Distances/Vectors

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In mathematics and physics, a vector is a quantity having direction as well as magnitude, especially as determining the position of one point in space relative to another.

Theoretical classical mechanics[edit]

Def. an "[amount of] intervening space between two points,[1] usually geographical points, usually (but not necessarily) measured along a straight line"[2] is called a distance.

Def. the "inevitable progression into the future with the passing of present events into the past"[3] or the "inevitable passing of events from future to present then past"[4] is called time.

Def. the "quantity of matter which a body contains, irrespective of its bulk or volume"[5] or a "quantity of matter cohering together so as to make one body, or an aggregation of particles or things which collectively make one body or quantity"[6] is called a mass.

Def. the "rate of motion or action, specifically[7] the magnitude of the velocity;[8] the rate distance is traversed in a given time"[9] is called the speed.

Theoretical vectors[edit]

Def.

  1. "a quantity that has both magnitude and direction"[10]
  2. "the signed difference between two points"[11] or
  3. an "ordered tuple representing a directed quantity or the signed difference between two points"[11]

is called a vector.

Unit vectors[edit]

Notation: let denote a unit vector in the ith direction.

Def. a "vector with length 1"[12] is called a unit vector

Force vectors[edit]

The diagram breaks down a force vector relative to coordinate axes x and y. Credit: HUB.

A force vector is a force defined in two or more dimensions with a component vector in each dimension which may all be summed to equal the force vector. Similarly, the magnitude of each component vector, which is a scalar quantity, may be multiplied by the unit vector in that dimension to equal the component vector.

where is the magnitude of the force in the ith direction parallel to the x-axis.

Triclinic coordinate systems[edit]

Reseaux 3D aP.png

A triclinic coordinate system has coordinates of different lengths (a ≠ b ≠ c) along x, y, and z axes, respectively, with interaxial angles that are not 90°. The interaxial angles α, β, and γ vary such that (α ≠ β ≠ γ). These interaxial angles are α = y⋀z, β = z⋀x, and γ = x⋀y, where the symbol "⋀" means "angle between".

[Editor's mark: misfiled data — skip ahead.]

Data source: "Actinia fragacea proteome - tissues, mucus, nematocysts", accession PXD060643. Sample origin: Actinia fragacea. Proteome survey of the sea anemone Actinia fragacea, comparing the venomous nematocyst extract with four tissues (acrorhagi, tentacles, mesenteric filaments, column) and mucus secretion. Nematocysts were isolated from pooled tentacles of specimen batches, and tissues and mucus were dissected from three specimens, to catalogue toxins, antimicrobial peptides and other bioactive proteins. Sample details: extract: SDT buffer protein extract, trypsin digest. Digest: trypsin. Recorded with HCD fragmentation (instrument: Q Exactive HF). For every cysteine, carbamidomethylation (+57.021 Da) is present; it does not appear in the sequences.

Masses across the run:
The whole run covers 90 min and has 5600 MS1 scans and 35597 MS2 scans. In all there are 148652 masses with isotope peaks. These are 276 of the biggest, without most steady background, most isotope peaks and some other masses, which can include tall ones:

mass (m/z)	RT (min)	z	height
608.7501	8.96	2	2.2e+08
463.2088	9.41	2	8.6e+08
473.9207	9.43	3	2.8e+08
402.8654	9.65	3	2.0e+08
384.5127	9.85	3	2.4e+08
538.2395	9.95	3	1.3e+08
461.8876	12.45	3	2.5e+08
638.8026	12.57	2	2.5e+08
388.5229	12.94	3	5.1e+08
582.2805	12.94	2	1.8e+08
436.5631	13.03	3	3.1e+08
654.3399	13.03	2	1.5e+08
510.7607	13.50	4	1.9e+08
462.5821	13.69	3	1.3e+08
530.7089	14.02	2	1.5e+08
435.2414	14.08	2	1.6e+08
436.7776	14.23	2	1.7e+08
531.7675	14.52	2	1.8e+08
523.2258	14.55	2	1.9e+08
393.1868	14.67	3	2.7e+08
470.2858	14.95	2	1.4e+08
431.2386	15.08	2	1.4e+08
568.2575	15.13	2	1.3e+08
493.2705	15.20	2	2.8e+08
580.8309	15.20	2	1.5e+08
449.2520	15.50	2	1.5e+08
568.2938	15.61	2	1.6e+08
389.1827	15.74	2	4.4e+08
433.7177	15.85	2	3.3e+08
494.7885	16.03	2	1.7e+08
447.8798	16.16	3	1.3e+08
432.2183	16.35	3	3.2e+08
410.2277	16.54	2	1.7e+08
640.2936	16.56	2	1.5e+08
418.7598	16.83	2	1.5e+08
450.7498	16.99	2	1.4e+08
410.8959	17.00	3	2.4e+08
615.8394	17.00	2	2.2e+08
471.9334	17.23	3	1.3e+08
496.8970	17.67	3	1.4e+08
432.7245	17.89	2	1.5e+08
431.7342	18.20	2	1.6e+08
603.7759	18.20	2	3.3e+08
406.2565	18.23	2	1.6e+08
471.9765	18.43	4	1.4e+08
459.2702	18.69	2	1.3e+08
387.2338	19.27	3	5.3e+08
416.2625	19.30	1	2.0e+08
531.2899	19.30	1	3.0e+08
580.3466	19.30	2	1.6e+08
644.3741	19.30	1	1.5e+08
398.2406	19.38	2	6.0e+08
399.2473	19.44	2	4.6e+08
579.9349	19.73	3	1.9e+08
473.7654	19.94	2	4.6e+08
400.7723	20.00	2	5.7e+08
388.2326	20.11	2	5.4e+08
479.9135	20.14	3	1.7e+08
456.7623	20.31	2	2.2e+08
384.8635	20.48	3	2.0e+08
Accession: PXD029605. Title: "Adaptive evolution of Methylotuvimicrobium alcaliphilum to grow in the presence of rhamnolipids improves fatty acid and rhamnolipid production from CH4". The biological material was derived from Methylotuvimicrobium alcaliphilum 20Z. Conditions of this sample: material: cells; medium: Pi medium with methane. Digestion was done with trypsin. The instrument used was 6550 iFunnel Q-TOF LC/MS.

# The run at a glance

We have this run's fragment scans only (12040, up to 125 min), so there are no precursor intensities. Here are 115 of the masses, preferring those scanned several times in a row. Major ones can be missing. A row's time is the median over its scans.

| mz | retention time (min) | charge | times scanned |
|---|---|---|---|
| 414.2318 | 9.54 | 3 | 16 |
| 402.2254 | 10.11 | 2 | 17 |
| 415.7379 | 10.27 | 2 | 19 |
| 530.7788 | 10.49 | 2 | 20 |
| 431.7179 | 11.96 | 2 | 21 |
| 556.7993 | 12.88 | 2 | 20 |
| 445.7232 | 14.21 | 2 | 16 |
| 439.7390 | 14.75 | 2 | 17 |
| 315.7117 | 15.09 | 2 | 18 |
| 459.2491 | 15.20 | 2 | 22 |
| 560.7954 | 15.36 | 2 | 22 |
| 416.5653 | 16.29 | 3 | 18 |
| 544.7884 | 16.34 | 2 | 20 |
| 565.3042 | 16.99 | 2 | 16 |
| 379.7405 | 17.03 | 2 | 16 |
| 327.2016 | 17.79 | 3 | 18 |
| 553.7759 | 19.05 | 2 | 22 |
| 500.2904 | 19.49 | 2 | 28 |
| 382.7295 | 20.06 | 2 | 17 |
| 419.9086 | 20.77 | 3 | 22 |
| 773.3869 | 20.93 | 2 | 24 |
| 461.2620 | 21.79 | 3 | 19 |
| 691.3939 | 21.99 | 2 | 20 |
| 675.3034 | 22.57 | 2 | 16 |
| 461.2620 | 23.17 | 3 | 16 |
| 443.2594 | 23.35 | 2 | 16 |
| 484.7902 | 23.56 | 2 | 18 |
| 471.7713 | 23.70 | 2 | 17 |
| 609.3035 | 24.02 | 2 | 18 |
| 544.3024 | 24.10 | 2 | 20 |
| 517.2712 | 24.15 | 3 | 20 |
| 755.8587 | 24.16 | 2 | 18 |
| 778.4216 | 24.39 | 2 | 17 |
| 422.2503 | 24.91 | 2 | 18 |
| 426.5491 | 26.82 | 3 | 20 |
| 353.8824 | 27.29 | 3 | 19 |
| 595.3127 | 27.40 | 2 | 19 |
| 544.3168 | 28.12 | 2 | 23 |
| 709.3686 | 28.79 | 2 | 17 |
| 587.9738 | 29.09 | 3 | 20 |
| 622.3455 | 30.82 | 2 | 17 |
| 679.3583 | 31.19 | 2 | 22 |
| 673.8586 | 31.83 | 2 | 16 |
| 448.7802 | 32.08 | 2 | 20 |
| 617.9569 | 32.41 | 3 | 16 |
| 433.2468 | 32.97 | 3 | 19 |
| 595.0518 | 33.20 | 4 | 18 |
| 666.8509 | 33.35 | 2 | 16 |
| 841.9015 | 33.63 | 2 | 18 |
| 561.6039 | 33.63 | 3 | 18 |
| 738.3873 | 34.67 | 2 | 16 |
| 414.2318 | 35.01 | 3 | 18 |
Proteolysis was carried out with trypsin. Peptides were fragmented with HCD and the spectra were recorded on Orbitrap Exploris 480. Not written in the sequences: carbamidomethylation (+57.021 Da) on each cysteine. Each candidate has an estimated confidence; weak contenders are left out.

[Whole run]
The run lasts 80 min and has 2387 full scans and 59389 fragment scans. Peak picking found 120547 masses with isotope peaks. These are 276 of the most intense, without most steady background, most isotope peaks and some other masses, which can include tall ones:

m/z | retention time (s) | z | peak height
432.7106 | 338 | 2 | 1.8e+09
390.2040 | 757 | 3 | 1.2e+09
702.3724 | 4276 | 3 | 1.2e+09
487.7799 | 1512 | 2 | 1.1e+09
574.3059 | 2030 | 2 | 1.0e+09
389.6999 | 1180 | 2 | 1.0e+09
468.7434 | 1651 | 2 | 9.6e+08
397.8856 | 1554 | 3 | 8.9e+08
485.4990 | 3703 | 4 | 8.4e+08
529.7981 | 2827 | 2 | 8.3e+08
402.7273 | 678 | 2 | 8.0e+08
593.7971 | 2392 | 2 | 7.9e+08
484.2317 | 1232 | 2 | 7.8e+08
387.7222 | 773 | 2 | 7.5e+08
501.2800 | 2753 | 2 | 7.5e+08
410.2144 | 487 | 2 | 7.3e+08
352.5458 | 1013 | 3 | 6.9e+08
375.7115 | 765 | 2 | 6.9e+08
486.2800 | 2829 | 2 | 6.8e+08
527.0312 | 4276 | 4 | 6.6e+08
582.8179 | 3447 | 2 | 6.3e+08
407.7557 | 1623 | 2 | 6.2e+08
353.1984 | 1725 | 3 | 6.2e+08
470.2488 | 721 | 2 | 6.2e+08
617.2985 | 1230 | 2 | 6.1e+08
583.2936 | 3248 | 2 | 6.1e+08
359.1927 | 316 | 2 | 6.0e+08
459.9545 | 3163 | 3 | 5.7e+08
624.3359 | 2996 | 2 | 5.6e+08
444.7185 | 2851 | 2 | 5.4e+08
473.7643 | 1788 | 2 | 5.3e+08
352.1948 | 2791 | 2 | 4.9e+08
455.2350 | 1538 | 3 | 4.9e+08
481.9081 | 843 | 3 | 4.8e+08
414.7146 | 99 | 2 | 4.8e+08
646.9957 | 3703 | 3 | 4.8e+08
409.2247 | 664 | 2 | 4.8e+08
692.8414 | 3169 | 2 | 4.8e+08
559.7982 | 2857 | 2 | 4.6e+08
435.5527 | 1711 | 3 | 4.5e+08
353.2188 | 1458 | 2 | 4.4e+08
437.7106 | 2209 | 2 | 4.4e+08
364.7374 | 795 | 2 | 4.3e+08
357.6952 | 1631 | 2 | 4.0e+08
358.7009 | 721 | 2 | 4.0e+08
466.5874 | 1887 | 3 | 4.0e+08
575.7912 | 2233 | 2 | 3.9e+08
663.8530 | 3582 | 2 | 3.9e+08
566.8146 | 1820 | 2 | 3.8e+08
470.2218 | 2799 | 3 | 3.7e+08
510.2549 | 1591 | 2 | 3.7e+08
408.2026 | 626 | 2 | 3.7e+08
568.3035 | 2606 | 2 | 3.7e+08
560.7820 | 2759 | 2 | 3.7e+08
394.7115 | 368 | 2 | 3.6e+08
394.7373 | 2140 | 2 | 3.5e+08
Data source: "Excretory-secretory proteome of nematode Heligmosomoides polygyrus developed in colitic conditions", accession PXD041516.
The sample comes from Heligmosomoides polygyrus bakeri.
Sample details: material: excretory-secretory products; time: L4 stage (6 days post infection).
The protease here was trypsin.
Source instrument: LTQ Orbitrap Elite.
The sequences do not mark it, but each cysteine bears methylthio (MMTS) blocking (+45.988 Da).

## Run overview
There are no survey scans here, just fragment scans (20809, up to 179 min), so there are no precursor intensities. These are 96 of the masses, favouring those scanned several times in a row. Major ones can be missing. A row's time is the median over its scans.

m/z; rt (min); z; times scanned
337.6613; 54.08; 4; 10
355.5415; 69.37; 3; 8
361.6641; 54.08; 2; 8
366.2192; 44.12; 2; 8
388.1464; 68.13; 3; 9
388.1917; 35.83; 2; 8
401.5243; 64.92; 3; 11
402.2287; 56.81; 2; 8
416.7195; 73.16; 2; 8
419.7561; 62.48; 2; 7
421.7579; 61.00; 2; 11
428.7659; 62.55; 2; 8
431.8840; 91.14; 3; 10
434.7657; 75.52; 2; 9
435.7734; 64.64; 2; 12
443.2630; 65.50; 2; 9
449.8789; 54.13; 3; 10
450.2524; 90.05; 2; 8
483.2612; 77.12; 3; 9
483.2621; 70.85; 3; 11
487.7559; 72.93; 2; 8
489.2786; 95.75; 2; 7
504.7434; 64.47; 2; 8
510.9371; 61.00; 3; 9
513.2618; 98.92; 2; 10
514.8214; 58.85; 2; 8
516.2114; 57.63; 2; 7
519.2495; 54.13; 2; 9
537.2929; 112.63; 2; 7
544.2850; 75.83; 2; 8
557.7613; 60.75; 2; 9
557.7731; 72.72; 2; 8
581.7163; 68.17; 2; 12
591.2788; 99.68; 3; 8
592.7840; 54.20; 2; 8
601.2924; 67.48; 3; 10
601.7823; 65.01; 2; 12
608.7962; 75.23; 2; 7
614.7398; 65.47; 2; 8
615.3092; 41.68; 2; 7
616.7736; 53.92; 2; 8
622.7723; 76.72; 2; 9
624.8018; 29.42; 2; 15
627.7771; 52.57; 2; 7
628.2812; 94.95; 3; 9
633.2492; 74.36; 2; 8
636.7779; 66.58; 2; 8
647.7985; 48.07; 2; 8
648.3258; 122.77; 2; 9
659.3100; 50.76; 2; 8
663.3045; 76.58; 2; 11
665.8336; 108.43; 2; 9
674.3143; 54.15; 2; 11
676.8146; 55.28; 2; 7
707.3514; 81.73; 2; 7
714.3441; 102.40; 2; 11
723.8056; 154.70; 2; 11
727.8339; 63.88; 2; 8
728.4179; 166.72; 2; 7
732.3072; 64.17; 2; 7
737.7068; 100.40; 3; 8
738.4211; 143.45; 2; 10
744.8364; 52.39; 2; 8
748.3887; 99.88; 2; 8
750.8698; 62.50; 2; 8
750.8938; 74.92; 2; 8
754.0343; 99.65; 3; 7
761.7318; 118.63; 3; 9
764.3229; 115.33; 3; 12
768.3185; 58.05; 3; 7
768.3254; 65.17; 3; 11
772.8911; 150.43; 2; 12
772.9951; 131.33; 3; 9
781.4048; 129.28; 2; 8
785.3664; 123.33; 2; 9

Monoclinic coordinate systems[edit]

Monoclinic.png

In a monoclinic coordinate system, a ≠ b ≠ c, and depending on setting α = β = 90° ≠ γ, α = γ = 90° ≠ β, α = 90° ≠ β ≠ γ, or α = β ≠ γ ≠ 90°.

Orthorhomic coordinate systems[edit]

Reseaux 3D oP.png

In an orthorhombic coordinate system α = β = γ = 90° and a ≠ b ≠ c.

Tetragonal coordinate systems[edit]

Reseaux 3D tP-2011-03-12.png

A tetragonal coordinate system has α = β = γ = 90°, and a = b ≠ c.

Rhombohedral coordinate systems[edit]

Rhombohedral.svg

A rhombohedral system has a = b = c and α = β = γ < 120°, ≠ 90°.

Hexagonal coordinate systems[edit]

Reseaux 3D hP.png

A hexagonal system has a = b ≠ c and α = β = 90°, γ = 120°.

Cubic coordinate systems[edit]

A Hexahedron is a cube; a regular polyhedron. Credit: Kjell André.

A cubic coordinate system has a = b = c and α = β = γ = 90°.

For two points in cubic space (x1, y1, z1) and (x2, y2, z2), with a vector from point 1 to point 2, the distance between these two points is given by

Hypotheses[edit]

  1. For a vector, the direction can be stated and the magnitude is arbitrary.

See also[edit]

References[edit]

  1. Emperorbma (17 August 2003). "distance". San Francisco, California: Wikimedia Foundation, Inc. Retrieved 24 May 2019.
  2. Brya (17 January 2006). "distance". San Francisco, California: Wikimedia Foundation, Inc. Retrieved 24 May 2019.
  3. DAVilla (3 January 2009). "time". San Francisco, California: Wikimedia Foundation, Inc. Retrieved 23 July 2019.
  4. 24.13.132.38 (23 September 2005). "time". San Francisco, California: Wikimedia Foundation, Inc. Retrieved 23 July 2019.
  5. Eclecticology (12 September 2003). "mass". San Francisco, California: Wikimedia Foundation, Inc. Retrieved 2013-08-12.
  6. Emperorbma (14 November 2003). "mass". San Francisco, California: Wikimedia Foundation, Inc. Retrieved 2014-02-28.
  7. Widsith (15 May 2006). "speed". San Francisco, California: Wikimedia Foundation, Inc. Retrieved 4 January 2020.
  8. Connel MacKenzie (23 November 2005). "speed". San Francisco, California: Wikimedia Foundation, Inc. Retrieved 4 January 2020.
  9. Emperorbma (14 November 2003). "speed". San Francisco, California: Wikimedia Foundation, Inc. Retrieved 4 January 2020.
  10. Paul G (22 December 2003). "vector". San Francisco, California: Wikimedia Foundation, Inc. Retrieved 2015-08-10.
  11. 11.0 11.1 "vector". San Francisco, California: Wikimedia Foundation, Inc. 24 July 2015. Retrieved 2015-08-10.
  12. Language Lover (1 February 2007). "unit vector". San Francisco, California: Wikimedia Foundation, Inc. Retrieved 2015-08-10.

External links[edit]